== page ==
If you’re like me, you probably have been trying to make sense of IoT. How real is it? What products and services will it impact and when? What do I need to do now to prepare? Reading various reports and articles on IoT hasn’t answered these questions for me, and has generated as many questions as answers.
Some articles suggest that IoT will be so disruptive that society will need to adopt a minimum salary for people whose jobs were displaced by machines. This view of a dystopian future with massive systemic unemployment due to technology seems plausible if we consider the trends over the last 20 years including manufacturing and office automation. The potential social impact of mass unemployment could be disruptive also. However, I think there is another view, one that can serve to connect, not isolate, people. Let me draw from two customer service interactions I had recently that could have been frustrating, but were in fact rather pleasant.
The first involved making international travel plans for a business meeting. Rather than try to book online, I called our corporate travel agency. After navigating a brief telephone menu, I was connected to “Dee” (not her real name). Dee immediately addressed me by my name (I had called from my desk phone, on record with the agency). She was personable and professional, and gave me several options as to flights, got me some extra leg room (I’m not short), knew my flight preferences (window seat), and suggested I not take the train from the airport as there were often delays and cancellations. She noticed that I was flying on Sunday and returning Friday, and priced a Saturday flight, which saved $1000. I decided to leave a day early to save the company money, have an extra day to sightsee and recover from jet lag (I might upgrade my restaurant choice as well!).
The second story involves excellent customer service when calling Disney in Orlando. Part of the perks of being granddad, is that you can slip away to golf while Nana and Mom take the kids to the parks! The gentleman on the phone, “Jay”, made a personal connection, since he grew up in Massachusetts (can’t understand why he would leave the beauty of our snow covered state for Florida) and asked if I had any relatives in his hometown. Jay talked me into playing an additional day (okay, it was an easy sell) and I received email confirmations immediately (email on record of course).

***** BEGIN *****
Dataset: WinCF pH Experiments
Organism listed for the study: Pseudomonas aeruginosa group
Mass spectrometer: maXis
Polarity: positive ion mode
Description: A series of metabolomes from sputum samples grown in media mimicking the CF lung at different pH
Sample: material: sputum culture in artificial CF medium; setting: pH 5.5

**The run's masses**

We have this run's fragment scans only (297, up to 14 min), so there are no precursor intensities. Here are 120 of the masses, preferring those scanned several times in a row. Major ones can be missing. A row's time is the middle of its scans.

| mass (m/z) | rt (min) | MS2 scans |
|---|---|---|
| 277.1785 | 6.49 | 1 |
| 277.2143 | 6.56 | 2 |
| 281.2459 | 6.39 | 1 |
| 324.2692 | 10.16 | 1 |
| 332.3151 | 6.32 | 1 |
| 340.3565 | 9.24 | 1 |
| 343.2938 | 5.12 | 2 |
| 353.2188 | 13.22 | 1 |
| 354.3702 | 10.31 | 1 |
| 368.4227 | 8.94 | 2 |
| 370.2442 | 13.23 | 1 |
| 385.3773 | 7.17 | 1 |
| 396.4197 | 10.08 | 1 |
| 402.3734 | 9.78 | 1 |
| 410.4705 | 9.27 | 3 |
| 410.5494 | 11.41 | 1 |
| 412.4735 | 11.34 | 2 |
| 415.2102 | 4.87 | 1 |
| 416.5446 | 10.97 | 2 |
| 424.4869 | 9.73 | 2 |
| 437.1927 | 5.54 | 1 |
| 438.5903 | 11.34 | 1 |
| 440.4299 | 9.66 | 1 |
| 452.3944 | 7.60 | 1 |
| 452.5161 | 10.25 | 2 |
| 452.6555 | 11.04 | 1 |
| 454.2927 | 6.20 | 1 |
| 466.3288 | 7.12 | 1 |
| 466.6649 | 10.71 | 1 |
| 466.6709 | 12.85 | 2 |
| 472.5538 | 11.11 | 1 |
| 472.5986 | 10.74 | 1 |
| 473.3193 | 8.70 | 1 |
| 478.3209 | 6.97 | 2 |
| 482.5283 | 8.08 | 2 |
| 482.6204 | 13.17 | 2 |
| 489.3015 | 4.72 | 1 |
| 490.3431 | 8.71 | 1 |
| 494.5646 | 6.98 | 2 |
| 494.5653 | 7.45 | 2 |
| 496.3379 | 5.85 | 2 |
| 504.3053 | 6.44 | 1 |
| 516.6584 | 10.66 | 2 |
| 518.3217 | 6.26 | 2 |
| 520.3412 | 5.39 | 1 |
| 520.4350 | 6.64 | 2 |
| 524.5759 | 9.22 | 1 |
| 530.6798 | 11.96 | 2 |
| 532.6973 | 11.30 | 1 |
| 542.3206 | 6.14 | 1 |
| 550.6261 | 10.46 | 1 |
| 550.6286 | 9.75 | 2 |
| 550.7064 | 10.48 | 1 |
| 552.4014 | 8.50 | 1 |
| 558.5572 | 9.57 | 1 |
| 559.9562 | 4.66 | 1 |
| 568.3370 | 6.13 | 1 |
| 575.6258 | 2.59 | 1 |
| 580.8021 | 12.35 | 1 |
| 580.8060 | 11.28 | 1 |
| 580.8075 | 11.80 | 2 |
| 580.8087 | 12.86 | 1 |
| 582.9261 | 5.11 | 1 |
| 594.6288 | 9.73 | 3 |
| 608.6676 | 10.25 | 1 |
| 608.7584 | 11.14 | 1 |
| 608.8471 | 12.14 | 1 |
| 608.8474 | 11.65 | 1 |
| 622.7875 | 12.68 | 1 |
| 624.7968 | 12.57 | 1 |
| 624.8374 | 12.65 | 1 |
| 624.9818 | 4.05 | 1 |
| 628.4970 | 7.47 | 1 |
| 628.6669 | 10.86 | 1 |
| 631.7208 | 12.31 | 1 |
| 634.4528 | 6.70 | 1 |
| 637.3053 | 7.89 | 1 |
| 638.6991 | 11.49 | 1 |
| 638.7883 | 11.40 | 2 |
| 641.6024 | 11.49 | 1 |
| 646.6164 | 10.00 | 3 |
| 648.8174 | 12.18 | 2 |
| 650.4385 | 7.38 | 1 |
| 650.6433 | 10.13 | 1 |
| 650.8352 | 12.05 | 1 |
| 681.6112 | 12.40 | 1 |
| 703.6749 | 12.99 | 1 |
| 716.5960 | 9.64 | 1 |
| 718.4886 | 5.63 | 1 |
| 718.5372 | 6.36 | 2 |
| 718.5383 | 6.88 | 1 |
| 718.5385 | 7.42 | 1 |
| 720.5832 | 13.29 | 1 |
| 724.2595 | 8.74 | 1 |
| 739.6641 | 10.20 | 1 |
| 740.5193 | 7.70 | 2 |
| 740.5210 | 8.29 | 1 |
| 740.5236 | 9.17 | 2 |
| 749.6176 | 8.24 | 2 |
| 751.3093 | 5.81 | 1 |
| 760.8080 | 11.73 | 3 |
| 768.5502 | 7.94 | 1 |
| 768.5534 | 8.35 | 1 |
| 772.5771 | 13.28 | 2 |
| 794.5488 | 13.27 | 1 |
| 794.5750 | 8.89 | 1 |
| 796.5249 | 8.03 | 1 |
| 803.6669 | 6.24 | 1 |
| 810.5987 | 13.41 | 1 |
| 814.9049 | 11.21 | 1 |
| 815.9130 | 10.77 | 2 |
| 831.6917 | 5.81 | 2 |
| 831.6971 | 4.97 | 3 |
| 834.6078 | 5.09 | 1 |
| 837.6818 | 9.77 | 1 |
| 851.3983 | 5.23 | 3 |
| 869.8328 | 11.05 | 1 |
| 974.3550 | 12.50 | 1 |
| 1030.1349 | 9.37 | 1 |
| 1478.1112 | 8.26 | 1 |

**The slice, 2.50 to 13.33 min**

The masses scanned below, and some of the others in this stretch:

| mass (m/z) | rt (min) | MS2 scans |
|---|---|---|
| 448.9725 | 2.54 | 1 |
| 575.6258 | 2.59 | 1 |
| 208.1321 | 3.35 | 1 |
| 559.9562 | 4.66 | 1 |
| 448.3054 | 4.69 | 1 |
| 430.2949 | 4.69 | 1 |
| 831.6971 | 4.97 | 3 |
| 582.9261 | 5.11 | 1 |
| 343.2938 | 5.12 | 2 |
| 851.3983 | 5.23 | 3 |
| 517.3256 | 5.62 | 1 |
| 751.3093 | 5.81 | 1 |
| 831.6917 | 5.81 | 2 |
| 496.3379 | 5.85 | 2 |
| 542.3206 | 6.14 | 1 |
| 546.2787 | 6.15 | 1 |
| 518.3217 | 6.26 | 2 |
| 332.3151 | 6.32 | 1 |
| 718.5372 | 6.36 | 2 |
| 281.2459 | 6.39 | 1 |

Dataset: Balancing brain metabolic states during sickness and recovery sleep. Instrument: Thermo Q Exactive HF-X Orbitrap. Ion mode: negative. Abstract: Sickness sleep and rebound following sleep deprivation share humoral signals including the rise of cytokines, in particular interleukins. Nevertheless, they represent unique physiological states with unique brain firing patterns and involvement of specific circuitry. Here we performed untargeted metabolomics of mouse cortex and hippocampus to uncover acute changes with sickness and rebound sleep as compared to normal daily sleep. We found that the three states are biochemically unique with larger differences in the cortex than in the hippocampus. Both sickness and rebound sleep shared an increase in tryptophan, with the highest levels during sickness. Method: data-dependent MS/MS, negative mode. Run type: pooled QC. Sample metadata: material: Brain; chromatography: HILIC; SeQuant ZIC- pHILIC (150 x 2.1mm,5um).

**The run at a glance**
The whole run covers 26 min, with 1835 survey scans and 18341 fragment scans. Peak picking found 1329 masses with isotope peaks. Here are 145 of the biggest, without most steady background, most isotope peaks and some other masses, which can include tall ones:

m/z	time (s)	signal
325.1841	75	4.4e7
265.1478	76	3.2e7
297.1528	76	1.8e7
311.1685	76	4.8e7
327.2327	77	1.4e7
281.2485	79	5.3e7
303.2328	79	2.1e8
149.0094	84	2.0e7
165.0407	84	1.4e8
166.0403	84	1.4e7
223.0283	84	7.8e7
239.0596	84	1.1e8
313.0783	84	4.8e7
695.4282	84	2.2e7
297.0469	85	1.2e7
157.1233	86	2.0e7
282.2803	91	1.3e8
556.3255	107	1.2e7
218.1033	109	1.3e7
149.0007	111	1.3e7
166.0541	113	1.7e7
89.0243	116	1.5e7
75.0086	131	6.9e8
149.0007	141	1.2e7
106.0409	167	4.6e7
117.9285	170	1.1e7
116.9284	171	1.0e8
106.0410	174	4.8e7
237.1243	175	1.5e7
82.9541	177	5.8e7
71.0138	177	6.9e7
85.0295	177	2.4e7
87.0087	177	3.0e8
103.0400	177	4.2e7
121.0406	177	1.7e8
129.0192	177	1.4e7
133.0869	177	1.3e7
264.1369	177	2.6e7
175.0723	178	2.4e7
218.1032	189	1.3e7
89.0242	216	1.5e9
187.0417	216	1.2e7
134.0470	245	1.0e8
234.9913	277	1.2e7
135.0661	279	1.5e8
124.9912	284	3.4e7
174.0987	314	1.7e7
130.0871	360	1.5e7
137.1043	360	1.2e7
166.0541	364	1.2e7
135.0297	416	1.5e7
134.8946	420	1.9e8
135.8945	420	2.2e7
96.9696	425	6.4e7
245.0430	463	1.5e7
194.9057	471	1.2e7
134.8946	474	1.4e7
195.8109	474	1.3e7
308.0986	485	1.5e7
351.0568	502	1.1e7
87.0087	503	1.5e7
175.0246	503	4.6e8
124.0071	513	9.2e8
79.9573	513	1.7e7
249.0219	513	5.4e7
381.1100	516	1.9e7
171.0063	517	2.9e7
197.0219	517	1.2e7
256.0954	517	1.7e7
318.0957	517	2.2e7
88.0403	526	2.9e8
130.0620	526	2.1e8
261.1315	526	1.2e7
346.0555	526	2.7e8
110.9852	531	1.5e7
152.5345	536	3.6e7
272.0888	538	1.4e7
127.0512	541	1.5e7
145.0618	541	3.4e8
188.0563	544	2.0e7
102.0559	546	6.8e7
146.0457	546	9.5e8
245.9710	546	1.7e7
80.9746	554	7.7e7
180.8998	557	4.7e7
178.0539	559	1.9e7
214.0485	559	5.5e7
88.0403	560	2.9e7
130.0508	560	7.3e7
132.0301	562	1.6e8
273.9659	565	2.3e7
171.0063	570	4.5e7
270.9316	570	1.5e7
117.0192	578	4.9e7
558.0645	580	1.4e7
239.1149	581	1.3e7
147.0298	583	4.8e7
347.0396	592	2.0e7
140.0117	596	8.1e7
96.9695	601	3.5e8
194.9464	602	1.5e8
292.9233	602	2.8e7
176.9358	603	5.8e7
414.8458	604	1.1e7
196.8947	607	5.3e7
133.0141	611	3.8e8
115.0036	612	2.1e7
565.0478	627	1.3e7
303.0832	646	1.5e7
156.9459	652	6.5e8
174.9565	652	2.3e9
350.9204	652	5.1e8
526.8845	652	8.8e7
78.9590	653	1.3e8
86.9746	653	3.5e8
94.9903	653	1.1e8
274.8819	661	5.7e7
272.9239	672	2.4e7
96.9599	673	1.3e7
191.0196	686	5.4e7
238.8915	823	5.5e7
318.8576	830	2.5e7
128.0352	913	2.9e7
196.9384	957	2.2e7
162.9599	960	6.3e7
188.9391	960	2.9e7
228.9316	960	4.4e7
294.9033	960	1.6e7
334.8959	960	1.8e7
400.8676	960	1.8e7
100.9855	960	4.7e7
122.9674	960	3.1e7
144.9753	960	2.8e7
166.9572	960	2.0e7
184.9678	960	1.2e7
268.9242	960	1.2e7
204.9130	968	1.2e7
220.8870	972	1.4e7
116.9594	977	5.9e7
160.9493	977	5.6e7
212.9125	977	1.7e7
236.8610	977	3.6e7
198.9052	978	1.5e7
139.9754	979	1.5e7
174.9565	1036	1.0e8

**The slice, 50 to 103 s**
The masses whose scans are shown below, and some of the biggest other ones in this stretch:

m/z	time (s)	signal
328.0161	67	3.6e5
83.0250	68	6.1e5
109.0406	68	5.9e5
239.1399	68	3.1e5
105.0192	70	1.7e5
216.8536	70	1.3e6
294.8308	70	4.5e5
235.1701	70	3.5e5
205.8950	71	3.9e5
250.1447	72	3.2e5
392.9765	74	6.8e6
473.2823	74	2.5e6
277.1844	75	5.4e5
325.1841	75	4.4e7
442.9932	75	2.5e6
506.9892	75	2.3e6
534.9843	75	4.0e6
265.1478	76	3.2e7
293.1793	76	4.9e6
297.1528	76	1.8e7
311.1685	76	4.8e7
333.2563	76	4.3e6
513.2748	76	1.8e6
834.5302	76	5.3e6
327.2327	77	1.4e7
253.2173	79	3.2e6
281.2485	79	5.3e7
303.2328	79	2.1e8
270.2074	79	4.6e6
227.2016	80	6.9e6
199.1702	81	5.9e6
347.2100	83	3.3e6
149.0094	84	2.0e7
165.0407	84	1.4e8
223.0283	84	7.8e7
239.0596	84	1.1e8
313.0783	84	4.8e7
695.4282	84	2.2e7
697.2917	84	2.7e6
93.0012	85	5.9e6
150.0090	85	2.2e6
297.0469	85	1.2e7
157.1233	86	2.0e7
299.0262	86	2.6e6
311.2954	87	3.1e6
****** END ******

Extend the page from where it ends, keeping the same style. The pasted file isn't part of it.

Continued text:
Contrast these experiences with what I’m sure we all have encountered such as having to re-enter personal information every time you call customer service (sometimes even on the same call), sensing you know more about their products than the customer service representative, and generally being made to feel like you are being unreasonable for calling at all! One of my pet peeves is the rigged customer satisfaction survey, where all the questions focus on the person who was trying to help you, rather than on why you called to get help in the first place! It forces you to give a good rating since you know that the call center person is being rated, meanwhile the poor product or service you are calling about is not covered in the questionnaire.
You might be thinking “What does customer service have to do with IoT”? After all, IoT seems to promise less human interaction, as smart connected products are connected to analytics and will greatly reduce the need for human labor to maintain. Indeed, many use cases for IoT are built upon this value proposition. I believe that this futuristic view will not happen in the near term on a massive scale, as the installed base of equipment does not have native connectivity to the internet. However, IoT can provide value sooner by identifying specific products by customer and then connecting to existing information sources (product data, warranty, maintenance and expert advice). Using IoT technologies companies can have better contextual information available so that the customer experience is enhanced.
IoT (or IIoT) could help make these B2C and B2B interactions more human centered in fact. Imagine calling about the product and service and the company representative has all the pertinent information before you begin talking. Not only would they know you, they would know details about the product or service you are calling about, model/serial number/warranty as well as performance information. Even better, they might contact you first before a problem happens. So, rather than subjecting customers to a frustrating process of finding the right person to explain the situation to, customers and companies could be connected in a less stressful, perhaps even pleasant engagement.
So, IoT done right could be good for customers, good for business and good for the people who need to connect.